As reported in The Lancet Oncology by Andrew R. Clamp, PhD, and colleagues, no significant differences in overall survival or updated progression-free survival were found with first-line treatment with weekly dose-dense regimens of carboplatin/paclitaxel vs every-3-week carboplatin/paclitaxel in the phase III ICON8 trial involving women with stage IC through IV epithelial ovarian, primary peritoneal, or fallopian tube carcinoma.
Andrew R. Clamp, PhD
As stated by the investigators, “Standard-of-care first-line chemotherapy for epithelial ovarian cancer is carboplatin and paclitaxel administered once every 3 weeks. The JGOG 3016 trial reported significant improvement in progression-free and overall survival with dose-dense weekly paclitaxel and 3-weekly carboplatin. However, this benefit was not observed in the previously reported progression-free survival results of ICON8. Here, we present the final co-primary outcomes of overall survival and updated progression-free survival analyses of ICON8.”
The open-label trial included 1,566 patients from sites in the United Kingdom, Australia and New Zealand, Mexico, South Korea, and Ireland. They were randomly assigned 1:1:1 between June 2011 and November 2014 to receive six 21-day cycles of:
Patients could enter the trial after immediate primary surgery or with planned delayed primary surgery during chemotherapy or could have no planned surgery. In total, 89% of patients in each group were from the United Kingdom. Co-primary endpoints were progression-free survival and overall survival in the intention-to-treat population.
Median follow-up was 69 months (interquartile range [IQR] = 61–75 months) at database lock for final overall survival analysis.
Median overall survival was 47.4 months (95% confidence interval [CI] = 43.1–54.8 months) in the control group, 54.8 months (95% CI = 46.6–61.6 months) in the 3-weekly carboplatin/weekly paclitaxel group (hazard ratio [HR] = 0.87, 97.5% CI = 0.73–1.05, P = .092, vs control group), and 53.4 months (95% CI = 49.2–59.6 months) in the weekly carboplatin/paclitaxel group (HR = 0.91, 97.5% CI = 0.76–1.09, P = .24, vs control group).
In the updated progression-free survival analysis, median progression-free survival was 17.5 months (95% CI = 16.1–19.3 months), 20.1 months (95% CI = 17.9–22.0 months), and 20.1 months (95% CI = 17.8–22.1) in the three groups, respectively, with no significant differences observed between the dose-dense groups vs the control group. There was evidence of nonproportional hazards (P = .037), with subsequent restricted mean survival time analysis showing durations of 23.9 months (97.5% CI = 22.1–25.6 months), 25.3 months (97.5% CI = 23.6–27.1 months), and 24.8 months (97.5% CI = 23.0–26.5 months) in the three groups, respectively; no significant differences were observed between the dose-dense groups vs the control group.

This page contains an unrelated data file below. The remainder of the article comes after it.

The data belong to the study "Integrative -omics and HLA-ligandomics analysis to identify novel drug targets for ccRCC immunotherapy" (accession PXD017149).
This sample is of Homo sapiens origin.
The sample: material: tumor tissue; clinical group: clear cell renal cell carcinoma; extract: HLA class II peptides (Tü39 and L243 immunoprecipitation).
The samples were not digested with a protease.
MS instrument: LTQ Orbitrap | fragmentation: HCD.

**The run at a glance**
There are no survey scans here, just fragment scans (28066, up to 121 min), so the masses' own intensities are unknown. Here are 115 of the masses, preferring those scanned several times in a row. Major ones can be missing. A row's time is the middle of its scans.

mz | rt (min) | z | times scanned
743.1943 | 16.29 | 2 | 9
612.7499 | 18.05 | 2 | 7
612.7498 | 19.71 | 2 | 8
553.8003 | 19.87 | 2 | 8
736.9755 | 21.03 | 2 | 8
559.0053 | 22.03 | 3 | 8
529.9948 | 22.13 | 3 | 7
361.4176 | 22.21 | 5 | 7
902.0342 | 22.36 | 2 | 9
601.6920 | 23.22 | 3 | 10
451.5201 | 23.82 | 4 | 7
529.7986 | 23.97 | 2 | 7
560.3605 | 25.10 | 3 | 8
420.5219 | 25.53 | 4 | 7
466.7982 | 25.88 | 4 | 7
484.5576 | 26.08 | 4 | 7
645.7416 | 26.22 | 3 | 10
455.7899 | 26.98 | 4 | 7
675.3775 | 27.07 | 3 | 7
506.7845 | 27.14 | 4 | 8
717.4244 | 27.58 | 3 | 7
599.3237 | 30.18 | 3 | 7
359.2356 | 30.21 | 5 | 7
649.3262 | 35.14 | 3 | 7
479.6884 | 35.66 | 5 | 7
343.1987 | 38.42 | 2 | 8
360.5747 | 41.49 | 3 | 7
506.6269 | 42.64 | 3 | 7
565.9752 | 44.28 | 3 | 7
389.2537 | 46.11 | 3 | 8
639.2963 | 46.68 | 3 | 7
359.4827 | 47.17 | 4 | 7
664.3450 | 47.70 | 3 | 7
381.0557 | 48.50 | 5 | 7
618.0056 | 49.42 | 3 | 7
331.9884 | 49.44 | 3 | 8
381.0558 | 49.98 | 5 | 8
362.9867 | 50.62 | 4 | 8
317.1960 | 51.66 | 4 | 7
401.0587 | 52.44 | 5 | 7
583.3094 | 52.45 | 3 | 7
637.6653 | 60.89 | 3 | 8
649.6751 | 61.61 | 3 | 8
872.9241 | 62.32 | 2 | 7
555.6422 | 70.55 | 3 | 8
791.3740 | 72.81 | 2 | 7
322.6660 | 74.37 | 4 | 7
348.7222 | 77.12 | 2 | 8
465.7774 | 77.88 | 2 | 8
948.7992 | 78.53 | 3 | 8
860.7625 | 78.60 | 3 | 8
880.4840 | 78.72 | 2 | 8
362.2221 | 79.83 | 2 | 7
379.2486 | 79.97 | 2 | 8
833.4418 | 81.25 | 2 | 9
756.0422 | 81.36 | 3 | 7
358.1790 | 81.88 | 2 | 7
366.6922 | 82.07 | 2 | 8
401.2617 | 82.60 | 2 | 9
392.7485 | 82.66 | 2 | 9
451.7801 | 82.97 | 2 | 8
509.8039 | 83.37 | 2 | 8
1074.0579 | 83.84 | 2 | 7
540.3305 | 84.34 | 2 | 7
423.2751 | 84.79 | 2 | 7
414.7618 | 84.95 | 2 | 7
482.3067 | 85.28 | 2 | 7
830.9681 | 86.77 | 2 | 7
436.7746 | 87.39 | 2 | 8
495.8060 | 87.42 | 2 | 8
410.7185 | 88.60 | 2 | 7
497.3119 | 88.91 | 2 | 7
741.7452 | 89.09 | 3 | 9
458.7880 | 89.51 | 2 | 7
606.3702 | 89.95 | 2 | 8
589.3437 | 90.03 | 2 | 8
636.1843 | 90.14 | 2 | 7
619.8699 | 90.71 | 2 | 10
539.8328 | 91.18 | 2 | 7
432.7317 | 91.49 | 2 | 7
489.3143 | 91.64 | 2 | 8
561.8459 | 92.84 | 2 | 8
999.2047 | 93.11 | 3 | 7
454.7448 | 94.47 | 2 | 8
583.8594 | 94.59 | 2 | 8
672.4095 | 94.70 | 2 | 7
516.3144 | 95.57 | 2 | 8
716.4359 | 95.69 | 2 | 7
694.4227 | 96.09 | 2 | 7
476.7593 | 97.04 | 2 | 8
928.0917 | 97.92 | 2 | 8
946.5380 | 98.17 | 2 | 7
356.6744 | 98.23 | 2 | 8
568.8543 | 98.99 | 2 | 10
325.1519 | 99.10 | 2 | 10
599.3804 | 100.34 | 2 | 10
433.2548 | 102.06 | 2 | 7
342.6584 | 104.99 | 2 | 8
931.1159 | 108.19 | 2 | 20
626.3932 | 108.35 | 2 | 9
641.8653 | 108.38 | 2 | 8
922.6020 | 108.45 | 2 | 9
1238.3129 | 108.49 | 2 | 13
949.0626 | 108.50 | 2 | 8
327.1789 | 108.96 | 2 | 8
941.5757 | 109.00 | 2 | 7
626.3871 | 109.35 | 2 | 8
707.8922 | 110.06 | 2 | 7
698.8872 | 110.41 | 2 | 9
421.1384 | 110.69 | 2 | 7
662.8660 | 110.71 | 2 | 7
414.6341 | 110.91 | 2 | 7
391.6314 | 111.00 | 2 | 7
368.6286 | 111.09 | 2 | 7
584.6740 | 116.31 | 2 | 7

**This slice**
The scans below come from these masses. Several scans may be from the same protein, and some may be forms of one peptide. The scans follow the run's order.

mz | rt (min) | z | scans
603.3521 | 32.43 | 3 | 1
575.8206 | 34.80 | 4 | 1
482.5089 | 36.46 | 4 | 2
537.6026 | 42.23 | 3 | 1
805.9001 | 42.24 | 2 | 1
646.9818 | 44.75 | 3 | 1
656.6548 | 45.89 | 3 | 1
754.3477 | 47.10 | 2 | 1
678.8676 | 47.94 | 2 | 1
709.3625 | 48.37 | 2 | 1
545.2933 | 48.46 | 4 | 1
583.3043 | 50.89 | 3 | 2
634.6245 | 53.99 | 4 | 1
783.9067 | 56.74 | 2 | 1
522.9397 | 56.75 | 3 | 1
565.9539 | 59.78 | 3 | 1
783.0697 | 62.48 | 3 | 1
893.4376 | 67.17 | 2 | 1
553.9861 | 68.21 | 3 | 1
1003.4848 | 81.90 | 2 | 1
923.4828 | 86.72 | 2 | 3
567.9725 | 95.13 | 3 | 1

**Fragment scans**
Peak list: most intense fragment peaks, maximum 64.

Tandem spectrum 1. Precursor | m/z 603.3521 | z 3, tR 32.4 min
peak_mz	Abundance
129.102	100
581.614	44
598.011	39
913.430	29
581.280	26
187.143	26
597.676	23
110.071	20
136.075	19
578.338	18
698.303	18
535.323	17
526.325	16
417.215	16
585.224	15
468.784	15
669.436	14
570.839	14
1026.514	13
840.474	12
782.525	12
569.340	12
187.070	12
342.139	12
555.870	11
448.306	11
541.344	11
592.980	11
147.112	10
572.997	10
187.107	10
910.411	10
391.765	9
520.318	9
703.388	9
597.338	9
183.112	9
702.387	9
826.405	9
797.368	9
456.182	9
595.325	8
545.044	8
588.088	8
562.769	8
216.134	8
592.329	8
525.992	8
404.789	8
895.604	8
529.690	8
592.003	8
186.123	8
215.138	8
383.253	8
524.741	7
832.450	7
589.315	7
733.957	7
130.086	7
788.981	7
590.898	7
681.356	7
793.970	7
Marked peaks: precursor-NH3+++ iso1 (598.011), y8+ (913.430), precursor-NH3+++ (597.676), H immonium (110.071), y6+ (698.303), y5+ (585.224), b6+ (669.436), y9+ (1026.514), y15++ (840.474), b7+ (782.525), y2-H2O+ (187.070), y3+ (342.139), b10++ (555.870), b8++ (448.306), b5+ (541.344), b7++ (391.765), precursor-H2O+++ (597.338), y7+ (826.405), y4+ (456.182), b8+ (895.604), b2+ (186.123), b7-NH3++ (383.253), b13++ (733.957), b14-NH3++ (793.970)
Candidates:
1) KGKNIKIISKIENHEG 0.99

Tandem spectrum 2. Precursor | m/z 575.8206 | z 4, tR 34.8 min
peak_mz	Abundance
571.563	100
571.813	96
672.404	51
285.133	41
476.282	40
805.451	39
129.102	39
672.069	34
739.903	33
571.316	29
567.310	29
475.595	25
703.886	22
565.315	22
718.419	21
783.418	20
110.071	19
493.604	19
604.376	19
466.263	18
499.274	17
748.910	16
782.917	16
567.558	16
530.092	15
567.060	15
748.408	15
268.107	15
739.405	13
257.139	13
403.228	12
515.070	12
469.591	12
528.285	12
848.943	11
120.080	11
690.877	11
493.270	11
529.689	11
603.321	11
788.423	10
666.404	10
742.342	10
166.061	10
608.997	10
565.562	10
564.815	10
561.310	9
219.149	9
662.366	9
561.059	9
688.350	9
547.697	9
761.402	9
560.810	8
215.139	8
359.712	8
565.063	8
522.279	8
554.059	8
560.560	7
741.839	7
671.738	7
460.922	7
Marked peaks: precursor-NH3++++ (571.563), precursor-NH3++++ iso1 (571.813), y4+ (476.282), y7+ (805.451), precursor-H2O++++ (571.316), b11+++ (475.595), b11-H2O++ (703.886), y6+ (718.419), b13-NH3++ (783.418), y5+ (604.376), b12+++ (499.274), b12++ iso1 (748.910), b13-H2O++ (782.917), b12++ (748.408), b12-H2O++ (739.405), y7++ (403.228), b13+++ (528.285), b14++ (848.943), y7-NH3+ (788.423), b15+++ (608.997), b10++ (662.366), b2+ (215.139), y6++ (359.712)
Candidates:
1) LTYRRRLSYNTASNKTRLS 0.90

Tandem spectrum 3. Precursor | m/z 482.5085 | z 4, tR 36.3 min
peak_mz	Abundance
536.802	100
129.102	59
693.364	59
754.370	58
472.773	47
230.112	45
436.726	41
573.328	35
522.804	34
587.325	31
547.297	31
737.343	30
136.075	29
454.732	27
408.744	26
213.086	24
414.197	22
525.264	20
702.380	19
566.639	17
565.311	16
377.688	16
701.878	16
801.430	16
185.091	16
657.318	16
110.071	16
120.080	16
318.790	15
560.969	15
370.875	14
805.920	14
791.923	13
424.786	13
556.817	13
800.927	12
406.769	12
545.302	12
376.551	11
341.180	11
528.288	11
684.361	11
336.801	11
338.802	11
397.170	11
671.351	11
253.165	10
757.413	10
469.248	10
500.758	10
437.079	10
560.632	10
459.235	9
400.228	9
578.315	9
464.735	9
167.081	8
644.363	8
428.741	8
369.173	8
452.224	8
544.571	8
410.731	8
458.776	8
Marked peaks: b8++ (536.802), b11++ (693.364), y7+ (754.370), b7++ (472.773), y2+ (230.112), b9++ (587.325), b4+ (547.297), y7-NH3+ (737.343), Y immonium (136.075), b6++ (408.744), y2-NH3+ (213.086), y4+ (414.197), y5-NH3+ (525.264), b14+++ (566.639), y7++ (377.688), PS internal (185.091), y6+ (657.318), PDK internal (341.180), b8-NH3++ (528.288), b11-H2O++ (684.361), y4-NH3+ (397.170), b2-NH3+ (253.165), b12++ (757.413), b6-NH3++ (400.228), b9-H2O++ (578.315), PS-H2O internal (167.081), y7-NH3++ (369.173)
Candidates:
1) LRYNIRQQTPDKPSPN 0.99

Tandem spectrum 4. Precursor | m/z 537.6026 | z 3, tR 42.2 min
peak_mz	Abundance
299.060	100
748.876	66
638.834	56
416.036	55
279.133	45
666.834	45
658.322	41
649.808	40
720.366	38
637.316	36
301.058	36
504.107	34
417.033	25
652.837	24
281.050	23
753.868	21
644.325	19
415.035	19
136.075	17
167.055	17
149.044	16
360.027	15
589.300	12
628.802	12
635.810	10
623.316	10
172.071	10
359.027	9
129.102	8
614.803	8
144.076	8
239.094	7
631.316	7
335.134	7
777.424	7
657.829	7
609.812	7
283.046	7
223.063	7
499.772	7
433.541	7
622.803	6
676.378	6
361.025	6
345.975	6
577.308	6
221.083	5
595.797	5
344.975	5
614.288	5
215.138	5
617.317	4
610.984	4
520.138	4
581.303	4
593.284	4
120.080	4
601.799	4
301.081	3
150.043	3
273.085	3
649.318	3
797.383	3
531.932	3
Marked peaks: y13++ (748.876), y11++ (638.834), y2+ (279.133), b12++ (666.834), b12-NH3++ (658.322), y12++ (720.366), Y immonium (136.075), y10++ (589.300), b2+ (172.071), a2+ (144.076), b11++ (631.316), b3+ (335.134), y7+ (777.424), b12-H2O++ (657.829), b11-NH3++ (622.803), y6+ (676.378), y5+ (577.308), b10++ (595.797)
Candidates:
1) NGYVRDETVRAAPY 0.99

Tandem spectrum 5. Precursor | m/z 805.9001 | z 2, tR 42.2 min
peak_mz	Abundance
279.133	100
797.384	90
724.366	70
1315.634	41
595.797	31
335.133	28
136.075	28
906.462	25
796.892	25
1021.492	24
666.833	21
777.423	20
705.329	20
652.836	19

As previously reported, grade 3 or 4 hematologic toxicity was more common among patients receiving the dose-dense regimens. Since the reporting of the primary progression-free analysis, no new serious adverse events were observed. Overall, treatment-related death occurred in one patient in the control group, four in the 3-weekly carboplatin/weekly paclitaxel group, and two in the weekly carboplatin/paclitaxel group.
The investigators concluded, “In our cohort of predominantly European women with epithelial ovarian cancer, we found that first-line weekly dose-dense chemotherapy did not improve overall or progression-free survival compared with standard 3-weekly chemotherapy and should not be used as part of standard multimodality front-line therapy in this patient group.”
Elizabeth C. James, MSc, of the MRC Clinical Trials Unit at UCL, Institute of Clinical Trials and Methodology, University College London, is the corresponding author for The Lancet Oncology article.
Disclosure: The study was funded by Cancer Research UK, Medical Research Council, Health Research Board in Ireland, Irish Cancer Society, and Cancer Australia. For full disclosures of the study authors, visit thelancet.com.The content in this post has not been reviewed by the American Society of Clinical Oncology, Inc. (ASCO®) and does not necessarily reflect the ideas and opinions of ASCO®.